MPs could get pay rise of up to £6,000
A report published this morning by the Independent Parliamentary Standards Authority (IPSA) recommends a pay increase for MPs of nearly 9%, taking their salaries to £74,000, to come into effect in 2015. The report does suggest that business costs and expenses allowances should be reduced and for a tighter regulation of perks like evening meals and taxis.
IPSA chairman, Sir Ian Kennedy, said on BBC Radio 5 Live: “The package we put forward today represents the end of the era of MPs’ remuneration being settled by MPs themselves.” He claimed the measures, including reducing MPs’ pensions in line with other public-sector workers’, will save the taxpayer £7.5 million in 2015.
However, the suggested 9% rise in MPs’ pay would be far greater than that of other public sector workers, whose pay rises have been capped at 1%. MPs currently get paid nearly three times the national average wage and further increases over and above this will likely garner a public backlash. The perceived unfairness has already been pounced upon by a number of prominent figures, including several senior MPs from the three major parties.
Deputy prime minister, Nick Clegg, is against the idea, saying this morning on LBC’s Call Clegg: “I really do think that, if we are going to have an approach towards the public sector, then everybody has got to be treated as fairly and as equally as possible in the public sector.”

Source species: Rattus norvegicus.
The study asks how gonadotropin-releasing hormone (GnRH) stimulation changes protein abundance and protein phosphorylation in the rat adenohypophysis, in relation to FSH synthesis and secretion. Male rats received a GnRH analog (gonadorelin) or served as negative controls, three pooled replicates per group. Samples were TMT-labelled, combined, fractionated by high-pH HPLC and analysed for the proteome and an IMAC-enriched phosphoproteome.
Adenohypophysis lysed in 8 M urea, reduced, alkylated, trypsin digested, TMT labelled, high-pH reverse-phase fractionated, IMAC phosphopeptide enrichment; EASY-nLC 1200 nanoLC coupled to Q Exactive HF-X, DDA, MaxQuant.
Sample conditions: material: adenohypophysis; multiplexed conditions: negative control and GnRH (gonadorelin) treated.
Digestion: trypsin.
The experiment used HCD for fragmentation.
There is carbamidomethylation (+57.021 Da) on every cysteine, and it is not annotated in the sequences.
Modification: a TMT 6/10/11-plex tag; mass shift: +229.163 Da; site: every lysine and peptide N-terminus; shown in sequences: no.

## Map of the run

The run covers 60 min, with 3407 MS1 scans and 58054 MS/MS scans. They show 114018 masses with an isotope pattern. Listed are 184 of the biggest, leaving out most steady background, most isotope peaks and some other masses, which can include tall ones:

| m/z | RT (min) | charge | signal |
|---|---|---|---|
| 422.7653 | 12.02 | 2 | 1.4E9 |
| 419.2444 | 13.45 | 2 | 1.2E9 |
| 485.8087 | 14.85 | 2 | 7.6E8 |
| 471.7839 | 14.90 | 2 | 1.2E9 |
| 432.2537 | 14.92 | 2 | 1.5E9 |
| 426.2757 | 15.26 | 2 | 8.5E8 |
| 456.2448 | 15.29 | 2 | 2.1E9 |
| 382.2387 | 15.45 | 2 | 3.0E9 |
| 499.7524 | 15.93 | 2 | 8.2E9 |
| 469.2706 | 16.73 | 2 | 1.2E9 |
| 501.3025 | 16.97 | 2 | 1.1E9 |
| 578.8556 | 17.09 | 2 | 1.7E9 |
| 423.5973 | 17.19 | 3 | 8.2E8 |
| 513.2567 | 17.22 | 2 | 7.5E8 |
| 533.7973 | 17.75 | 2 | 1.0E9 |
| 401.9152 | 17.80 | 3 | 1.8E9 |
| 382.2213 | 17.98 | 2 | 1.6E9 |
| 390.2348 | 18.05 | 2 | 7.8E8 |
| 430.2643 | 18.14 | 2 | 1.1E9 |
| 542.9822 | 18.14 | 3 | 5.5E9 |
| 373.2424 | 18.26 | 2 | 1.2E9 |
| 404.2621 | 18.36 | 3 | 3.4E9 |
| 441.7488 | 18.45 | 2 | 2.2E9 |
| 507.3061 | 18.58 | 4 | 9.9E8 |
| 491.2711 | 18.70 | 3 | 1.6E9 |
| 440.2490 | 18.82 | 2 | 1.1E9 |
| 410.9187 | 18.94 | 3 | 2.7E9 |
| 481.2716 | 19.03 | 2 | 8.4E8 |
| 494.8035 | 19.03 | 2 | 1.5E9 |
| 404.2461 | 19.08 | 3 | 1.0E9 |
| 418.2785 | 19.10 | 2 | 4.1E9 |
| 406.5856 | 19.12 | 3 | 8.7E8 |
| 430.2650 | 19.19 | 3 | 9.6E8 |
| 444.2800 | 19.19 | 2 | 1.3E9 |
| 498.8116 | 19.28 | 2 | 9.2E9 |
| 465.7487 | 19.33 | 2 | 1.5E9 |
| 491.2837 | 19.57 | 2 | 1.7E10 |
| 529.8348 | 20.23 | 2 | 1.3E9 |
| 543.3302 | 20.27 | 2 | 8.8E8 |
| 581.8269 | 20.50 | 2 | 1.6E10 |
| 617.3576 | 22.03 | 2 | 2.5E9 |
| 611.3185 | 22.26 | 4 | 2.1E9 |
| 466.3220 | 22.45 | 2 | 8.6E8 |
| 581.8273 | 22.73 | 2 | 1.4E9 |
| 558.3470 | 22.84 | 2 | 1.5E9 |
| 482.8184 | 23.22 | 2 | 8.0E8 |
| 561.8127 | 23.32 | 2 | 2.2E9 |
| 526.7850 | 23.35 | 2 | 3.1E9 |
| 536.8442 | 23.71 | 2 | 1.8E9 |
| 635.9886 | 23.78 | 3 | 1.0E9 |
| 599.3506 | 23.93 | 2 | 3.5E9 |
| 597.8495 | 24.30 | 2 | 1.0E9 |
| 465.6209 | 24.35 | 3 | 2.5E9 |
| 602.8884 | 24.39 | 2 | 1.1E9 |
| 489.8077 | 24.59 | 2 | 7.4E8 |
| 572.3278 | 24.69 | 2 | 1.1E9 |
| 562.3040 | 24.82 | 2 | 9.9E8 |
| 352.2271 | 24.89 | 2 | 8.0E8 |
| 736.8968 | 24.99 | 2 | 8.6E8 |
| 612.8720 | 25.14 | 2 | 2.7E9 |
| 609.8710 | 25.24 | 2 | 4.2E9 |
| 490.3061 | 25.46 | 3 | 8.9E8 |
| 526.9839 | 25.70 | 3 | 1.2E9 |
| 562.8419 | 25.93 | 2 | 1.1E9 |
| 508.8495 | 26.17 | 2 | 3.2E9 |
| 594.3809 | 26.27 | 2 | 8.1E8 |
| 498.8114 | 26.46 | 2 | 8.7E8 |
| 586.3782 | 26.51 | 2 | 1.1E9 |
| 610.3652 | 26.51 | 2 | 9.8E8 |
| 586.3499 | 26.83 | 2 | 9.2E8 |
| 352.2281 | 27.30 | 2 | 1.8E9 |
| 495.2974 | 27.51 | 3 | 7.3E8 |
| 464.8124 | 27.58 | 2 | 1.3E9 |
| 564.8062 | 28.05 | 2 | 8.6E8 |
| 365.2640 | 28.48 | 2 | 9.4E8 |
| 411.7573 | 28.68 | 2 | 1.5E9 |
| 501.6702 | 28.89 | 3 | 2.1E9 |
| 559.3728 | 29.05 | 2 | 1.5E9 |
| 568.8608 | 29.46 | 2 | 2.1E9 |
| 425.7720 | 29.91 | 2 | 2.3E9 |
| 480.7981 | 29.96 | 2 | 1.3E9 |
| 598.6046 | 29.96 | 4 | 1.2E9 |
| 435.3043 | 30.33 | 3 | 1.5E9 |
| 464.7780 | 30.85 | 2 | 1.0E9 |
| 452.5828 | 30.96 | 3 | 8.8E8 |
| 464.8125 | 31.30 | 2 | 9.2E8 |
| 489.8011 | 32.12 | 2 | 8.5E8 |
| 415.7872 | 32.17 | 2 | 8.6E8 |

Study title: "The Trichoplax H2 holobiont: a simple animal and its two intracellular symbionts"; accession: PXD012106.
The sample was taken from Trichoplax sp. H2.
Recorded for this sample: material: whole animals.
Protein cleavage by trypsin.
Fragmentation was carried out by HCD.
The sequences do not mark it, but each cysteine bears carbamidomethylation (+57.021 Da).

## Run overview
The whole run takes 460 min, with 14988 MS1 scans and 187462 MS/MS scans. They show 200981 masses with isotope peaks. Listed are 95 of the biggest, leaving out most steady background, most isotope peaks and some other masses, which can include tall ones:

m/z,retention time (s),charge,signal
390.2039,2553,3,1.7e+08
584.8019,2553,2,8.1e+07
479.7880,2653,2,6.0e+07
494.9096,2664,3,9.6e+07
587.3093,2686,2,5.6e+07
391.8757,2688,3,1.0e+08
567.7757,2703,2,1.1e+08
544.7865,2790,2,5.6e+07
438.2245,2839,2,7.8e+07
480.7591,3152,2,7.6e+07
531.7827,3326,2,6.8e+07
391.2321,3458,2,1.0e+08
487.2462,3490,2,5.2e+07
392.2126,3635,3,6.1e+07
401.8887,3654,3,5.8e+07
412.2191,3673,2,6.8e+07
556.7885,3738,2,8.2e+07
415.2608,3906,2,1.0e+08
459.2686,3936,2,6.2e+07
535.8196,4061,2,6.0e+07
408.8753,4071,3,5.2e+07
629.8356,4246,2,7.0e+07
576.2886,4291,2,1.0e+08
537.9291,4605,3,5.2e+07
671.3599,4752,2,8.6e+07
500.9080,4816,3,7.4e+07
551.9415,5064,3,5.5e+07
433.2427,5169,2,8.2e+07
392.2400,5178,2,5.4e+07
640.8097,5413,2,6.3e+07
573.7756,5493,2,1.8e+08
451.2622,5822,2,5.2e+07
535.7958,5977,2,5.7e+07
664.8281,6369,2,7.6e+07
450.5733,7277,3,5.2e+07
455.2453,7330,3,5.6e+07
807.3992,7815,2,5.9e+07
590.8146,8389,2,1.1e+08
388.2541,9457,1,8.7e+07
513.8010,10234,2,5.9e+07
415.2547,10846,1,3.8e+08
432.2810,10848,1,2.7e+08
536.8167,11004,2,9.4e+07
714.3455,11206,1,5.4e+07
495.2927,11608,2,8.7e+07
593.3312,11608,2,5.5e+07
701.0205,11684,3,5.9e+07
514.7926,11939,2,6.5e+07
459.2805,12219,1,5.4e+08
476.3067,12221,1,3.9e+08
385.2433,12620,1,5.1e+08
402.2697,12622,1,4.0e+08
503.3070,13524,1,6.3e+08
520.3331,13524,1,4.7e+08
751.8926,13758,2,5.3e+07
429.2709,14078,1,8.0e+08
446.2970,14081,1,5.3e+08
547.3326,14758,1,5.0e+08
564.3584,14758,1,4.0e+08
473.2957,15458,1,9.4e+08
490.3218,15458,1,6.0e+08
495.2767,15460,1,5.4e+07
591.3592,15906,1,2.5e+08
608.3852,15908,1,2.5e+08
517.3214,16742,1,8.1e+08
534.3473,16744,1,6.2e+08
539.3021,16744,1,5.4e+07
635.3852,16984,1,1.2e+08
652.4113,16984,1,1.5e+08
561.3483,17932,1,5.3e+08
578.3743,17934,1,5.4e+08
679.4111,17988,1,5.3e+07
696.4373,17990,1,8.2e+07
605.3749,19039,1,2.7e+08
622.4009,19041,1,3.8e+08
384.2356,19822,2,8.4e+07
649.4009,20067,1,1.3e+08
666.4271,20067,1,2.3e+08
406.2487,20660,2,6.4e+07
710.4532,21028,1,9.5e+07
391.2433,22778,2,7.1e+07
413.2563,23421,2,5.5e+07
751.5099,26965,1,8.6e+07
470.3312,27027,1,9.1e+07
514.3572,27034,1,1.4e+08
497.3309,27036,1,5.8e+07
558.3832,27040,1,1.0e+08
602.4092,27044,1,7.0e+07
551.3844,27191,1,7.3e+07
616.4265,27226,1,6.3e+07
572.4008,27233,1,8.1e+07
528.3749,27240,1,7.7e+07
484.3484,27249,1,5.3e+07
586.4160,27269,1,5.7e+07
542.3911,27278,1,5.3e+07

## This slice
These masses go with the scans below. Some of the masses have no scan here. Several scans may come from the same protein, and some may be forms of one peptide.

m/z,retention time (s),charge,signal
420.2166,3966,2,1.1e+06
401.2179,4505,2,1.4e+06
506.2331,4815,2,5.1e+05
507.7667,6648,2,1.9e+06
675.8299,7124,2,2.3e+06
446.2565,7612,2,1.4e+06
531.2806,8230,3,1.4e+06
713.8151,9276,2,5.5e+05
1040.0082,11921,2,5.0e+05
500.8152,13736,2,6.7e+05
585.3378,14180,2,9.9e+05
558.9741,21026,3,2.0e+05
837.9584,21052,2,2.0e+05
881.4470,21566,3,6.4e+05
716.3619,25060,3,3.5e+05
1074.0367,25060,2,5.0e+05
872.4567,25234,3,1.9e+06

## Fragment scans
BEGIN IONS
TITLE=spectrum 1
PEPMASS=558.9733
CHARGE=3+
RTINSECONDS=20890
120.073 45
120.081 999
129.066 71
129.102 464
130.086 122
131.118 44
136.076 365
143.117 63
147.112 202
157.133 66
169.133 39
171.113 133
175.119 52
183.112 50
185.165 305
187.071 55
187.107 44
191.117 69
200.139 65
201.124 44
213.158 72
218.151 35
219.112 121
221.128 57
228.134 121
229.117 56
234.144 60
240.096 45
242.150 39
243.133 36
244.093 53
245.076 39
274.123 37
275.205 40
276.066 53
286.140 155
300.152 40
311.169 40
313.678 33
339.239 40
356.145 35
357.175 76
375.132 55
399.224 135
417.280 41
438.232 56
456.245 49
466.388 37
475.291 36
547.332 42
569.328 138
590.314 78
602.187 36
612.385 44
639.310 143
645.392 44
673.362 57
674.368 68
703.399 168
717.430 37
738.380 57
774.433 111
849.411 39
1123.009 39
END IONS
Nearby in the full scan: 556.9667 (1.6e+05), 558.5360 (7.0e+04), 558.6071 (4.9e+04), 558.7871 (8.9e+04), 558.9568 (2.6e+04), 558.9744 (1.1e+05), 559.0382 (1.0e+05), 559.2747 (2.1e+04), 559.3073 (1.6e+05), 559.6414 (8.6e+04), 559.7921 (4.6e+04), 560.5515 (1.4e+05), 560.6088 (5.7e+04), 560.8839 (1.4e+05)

Meanwhile, Labour leader, Ed Miliband was even more vehement in his opposition, saying: “I don’t think MPs should be getting a 10% pay rise when nurses and teachers are facing either pay freezes or very low increases and people in the private sector are facing similar circumstances…. If this was to go ahead I wouldn’t be accepting this pay rise.”
The education secretary Michael Gove told ITV: “As far as I am concerned about this pay rise they can stick it.”
The backlash against the proposals has already swept across the political spectrum with Mark Serwotka, general secretary of the PCS union, saying they would “simply fuel public anger and resentment,” while Matthew Sinclair, chief executive of the TaxPayers’ Alliance described the move as “totally unpalatable”.